Avatar photo

Assistant Editor, IFSEC Insider & SHP

Author Bio ▼

Rhianna Sexton is IFSEC Insider's Assistant Editor. Rhianna manages and uploads content, carries out interviews with leading figures in the fire and security sector, and reports on the latest news and events from the industry. Rhianna is also Assistant Editor of IFSEC Insider's sister title, SHP.
July 26, 2023

Sign up to free email newsletters

Download

Whitepaper: Multi-residential access management – The move to digital

Government releases fire safety guidance for electric vehicles in car parks

The Office for Zero Emission Vehicles (OZEV) has released ‘interim’ fire safety guidance for electric vehicles in covered car parks.

The guidance is intended for car park operators, designers, risk assessors and owners of covered car parks who are involved in the design or retrofit for the provision of electric vehicles (EVs) and electric vehicle charging points (EVCPs).

CarPark-Pixabay-23Created in collaboration with fire safety organisations, car parking groups and the charge point industry, the guide aims to address what is described as ‘exacerbated fire safety challenges’ in covered car parks.

Divided into five main sections, it covers the following topics:

  • Background information on EV fire hazards
  • Common fire safety features of covered car parks and reported fire safety issues
  • Steps to determine relevant mitigation measures
  • Hazard mitigation measures
  • Discussion of mitigation measures

Focus on electric cars and vans

The Building (Amendment) Regulations 2021 which came into force in June 2022, require all new residential and non-residential and those undergoing major renovation with parking, to have an EV charge point installed.

However, the OZEV highlights that covered car parks have been exempted from the full requirements of this legislation.

The government has called the guide ‘interim’ due to ongoing research and data collection: “The measures are based on and limited to the available data surrounding EV fires, which will continue to develop as EVs age, and the industry continues to grow.”

Specific definitions are also provided including a focus on thermal runaway – the process by which a lithium-ion battery can ignite and lead to fire.


We answered your important questions on Lithium-Ion battery fires here – Have a read >>


The guide focuses specifically on EVs such as cars and vans, and does not include research or advice on other electric transport such as hybrid electric vehicles, electric bikes or scooters.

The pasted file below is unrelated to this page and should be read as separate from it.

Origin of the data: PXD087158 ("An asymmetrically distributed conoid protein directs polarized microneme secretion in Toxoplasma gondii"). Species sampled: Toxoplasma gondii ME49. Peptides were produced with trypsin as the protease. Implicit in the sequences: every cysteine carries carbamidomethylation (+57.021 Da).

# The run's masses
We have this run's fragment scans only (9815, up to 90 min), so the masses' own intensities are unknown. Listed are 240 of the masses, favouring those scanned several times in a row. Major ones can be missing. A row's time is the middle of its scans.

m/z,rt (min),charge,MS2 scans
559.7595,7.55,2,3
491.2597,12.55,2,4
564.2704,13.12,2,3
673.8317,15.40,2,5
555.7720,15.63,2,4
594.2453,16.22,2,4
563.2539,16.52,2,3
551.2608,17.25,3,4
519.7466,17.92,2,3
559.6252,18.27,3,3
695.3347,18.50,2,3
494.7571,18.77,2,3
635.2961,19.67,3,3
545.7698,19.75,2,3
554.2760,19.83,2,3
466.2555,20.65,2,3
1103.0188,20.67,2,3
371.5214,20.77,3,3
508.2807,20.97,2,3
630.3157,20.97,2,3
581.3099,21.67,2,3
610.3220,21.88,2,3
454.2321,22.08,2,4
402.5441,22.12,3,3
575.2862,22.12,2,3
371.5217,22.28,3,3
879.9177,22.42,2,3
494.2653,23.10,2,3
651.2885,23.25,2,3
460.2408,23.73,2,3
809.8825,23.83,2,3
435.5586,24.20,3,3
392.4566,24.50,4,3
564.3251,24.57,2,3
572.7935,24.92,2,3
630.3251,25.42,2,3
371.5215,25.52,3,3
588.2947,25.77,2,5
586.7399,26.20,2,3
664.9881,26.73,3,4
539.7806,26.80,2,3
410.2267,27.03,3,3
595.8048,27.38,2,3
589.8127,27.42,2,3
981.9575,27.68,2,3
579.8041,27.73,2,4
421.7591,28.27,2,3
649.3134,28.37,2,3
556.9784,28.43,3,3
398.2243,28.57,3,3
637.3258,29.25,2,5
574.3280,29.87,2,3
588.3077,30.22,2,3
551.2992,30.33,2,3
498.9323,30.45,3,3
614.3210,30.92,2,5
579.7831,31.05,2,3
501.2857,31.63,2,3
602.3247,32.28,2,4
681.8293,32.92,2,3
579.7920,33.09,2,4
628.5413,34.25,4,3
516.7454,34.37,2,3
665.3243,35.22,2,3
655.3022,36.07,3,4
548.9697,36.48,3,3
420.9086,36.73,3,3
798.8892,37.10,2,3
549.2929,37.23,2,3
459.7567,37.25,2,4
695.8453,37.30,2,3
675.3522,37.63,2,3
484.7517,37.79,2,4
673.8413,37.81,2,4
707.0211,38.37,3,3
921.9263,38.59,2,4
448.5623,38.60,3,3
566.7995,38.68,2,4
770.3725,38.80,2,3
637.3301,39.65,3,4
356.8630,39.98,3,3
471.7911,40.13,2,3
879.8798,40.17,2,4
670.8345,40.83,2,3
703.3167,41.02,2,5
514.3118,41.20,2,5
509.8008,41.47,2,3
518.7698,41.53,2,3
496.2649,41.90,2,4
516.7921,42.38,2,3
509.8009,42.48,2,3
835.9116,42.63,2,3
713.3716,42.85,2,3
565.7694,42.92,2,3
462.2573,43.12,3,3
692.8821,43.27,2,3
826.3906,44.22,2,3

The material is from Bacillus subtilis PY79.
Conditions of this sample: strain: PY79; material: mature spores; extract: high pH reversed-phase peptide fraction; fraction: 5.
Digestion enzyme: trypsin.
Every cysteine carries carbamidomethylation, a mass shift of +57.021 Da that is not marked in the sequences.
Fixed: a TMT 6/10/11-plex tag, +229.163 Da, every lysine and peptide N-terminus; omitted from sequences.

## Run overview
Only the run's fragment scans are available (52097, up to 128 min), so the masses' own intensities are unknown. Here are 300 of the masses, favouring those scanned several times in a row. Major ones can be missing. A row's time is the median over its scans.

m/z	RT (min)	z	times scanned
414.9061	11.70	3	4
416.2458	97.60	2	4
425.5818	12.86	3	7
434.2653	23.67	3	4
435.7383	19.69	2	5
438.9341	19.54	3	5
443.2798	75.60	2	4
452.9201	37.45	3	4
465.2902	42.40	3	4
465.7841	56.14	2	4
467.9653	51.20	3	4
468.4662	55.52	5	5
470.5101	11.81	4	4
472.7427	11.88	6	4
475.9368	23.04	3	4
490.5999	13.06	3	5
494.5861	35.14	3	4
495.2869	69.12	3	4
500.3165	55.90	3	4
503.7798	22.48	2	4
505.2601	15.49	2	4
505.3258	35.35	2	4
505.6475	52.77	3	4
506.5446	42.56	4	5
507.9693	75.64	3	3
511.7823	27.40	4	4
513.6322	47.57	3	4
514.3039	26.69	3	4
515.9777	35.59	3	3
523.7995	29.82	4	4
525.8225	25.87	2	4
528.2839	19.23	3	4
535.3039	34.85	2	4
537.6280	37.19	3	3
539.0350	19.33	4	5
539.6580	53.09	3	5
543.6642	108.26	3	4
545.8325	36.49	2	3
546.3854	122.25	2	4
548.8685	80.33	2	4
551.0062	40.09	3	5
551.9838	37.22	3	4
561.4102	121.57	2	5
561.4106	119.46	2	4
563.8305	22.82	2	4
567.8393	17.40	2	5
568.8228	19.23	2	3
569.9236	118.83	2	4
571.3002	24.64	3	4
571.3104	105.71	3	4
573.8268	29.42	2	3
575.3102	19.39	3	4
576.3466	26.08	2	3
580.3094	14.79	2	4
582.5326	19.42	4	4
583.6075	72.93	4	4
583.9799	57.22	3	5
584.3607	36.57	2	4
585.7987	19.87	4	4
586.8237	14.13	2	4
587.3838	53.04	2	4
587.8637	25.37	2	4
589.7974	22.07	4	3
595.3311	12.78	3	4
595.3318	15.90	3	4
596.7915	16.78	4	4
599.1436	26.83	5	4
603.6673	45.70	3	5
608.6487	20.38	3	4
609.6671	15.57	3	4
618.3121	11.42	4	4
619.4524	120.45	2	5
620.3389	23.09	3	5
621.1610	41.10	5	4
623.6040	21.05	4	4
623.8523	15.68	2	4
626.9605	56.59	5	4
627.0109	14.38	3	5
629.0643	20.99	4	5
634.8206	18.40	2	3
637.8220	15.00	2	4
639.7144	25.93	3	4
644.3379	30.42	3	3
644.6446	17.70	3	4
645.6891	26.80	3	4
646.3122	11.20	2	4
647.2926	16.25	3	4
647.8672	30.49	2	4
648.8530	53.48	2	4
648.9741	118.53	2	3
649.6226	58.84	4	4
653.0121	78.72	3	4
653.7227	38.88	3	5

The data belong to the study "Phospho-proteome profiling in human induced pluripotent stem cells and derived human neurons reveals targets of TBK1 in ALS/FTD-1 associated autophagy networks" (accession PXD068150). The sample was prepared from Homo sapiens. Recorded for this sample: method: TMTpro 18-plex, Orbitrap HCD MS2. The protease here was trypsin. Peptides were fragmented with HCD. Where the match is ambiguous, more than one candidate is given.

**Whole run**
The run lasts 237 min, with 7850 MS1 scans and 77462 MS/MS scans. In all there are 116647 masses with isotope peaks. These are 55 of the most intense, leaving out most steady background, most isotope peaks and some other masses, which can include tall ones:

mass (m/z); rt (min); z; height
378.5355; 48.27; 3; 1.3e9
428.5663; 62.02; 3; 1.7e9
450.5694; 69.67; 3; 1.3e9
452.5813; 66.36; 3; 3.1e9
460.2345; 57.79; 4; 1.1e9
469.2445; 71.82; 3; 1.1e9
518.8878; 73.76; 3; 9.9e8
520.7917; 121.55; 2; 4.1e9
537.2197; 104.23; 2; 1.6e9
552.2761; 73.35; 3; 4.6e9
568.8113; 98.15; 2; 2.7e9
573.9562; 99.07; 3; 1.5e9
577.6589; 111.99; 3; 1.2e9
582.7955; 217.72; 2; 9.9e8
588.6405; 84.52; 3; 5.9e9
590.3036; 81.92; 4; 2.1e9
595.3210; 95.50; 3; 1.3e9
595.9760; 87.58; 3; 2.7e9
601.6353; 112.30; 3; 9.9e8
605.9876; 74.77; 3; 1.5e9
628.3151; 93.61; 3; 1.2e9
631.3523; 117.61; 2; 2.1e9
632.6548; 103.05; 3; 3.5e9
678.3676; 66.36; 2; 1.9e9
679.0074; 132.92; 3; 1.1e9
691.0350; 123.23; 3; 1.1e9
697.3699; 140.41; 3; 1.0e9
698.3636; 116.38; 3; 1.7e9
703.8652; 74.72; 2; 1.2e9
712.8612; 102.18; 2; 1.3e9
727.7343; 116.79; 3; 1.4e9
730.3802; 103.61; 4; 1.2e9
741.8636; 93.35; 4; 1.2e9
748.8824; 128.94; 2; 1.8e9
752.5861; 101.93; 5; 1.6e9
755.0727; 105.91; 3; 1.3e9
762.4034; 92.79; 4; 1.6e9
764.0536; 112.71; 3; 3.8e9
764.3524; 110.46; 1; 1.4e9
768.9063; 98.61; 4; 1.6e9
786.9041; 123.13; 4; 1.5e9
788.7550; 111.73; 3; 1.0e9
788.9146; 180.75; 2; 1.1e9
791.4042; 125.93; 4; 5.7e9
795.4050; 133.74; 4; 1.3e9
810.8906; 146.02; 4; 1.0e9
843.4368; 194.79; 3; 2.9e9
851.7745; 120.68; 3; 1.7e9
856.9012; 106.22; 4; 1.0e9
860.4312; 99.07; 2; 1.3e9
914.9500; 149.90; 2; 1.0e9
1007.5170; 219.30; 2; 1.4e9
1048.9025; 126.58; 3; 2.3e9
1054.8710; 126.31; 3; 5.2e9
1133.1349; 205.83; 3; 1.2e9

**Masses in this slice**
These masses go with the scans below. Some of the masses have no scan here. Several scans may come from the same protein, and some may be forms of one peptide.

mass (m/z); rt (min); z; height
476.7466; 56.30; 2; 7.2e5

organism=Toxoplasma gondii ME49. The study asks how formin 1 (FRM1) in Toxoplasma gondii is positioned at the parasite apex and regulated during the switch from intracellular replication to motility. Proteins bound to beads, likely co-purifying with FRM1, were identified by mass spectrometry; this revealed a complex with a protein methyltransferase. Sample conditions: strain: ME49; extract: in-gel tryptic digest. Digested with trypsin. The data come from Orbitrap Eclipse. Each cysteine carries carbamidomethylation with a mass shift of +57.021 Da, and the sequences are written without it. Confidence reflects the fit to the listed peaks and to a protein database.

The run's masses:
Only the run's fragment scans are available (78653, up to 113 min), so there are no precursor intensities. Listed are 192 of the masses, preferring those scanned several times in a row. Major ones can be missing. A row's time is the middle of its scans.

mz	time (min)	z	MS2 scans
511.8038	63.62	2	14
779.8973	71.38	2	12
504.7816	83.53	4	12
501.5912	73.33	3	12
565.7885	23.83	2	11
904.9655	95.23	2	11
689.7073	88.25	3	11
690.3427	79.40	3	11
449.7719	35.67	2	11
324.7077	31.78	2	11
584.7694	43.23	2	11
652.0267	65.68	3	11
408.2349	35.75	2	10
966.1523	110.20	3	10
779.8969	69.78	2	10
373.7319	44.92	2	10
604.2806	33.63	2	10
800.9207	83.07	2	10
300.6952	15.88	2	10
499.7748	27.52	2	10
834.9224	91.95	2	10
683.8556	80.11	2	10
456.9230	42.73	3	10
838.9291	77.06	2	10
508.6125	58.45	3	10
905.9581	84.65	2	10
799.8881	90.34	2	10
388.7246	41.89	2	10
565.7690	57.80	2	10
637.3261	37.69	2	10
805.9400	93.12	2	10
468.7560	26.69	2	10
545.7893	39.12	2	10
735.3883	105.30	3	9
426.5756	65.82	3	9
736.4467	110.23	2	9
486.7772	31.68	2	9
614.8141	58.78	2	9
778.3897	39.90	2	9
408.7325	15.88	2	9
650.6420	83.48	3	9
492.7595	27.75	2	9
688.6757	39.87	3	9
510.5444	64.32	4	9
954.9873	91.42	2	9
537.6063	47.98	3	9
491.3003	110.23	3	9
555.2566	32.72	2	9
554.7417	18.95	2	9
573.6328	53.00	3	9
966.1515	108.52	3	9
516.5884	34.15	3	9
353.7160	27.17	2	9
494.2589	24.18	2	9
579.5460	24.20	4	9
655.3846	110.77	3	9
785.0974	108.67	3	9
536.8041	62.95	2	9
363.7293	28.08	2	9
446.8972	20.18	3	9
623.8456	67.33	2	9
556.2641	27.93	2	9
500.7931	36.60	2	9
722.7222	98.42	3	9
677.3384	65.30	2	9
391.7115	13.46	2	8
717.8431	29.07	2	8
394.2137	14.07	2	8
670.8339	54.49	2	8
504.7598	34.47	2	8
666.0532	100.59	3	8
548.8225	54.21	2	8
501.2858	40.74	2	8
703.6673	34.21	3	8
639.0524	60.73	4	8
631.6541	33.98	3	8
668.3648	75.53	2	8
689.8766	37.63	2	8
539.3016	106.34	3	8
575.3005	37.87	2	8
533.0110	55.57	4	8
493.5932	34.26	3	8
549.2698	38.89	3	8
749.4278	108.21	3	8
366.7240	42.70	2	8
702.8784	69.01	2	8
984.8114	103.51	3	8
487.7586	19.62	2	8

In June, the London Fire Resilience and Emergency Planning Committee met to address e-bike and e-scooter fire concerns and the need for regulatory framework.

The meeting had key representatives discuss increasing risks around e-bike fires and lithium-ion batteries, action taken to address the rising number of these fires in London, and if residents living in high-rises had adequate fire safety guidance due to their potential high-risk.

Mitigating risks

The guidance also covers the varied challenges in firefighting electric fires such as:

  • Suppressing fires involving lithium-ion batteries which requires ‘different firefighting techniques and equipment’, taking a longer amount of time and may not be feasible until all flammable material has burned
  • The toxicity of the battery material and smoke produced which contaminates firefighting water run-off

The rise of EVs is also discussed, with the guide highlighting that one in seven cars sold in the UK in 2021 have a plug, and that 540,079 EVs were on the road in 2022; but that overall ‘the data currently available suggests that EVs do not present an increased likelihood of fire compared to ICEV equivalents.’

It emphasises that car park owners should carry out a fire risk assessment to see whether introducing EVs or EVCPs will create either new or additional hazards and whether action will be required to mitigate these risks.

Some recommendations in the guide for covered car parks are sprinklers, thermal monitoring cameras and manual isolation switches on the EVCPs to cut its power supply if a fire began.

The guidance is not a legal compliance and therefore does not replace existing regulations such as the Building Regulations 2010 and the Regulatory Reform (Fire Safety) Order.

2023 Fire Safety eBook – Grab your free copy!

Download the Fire Safety in 2023 eBook, keeping you up to date with the biggest news and prosecution stories from around the industry. Chapters include important updates such as the Fire Safety (England) Regulations 2022 and an overview of the new British Standard for the digital management of fire safety information.

Plus, we explore the growing risks of lithium-ion battery fires and hear from experts in disability evacuation and social housing.

FireSafetyeBook-CoverPage-23

Related Topics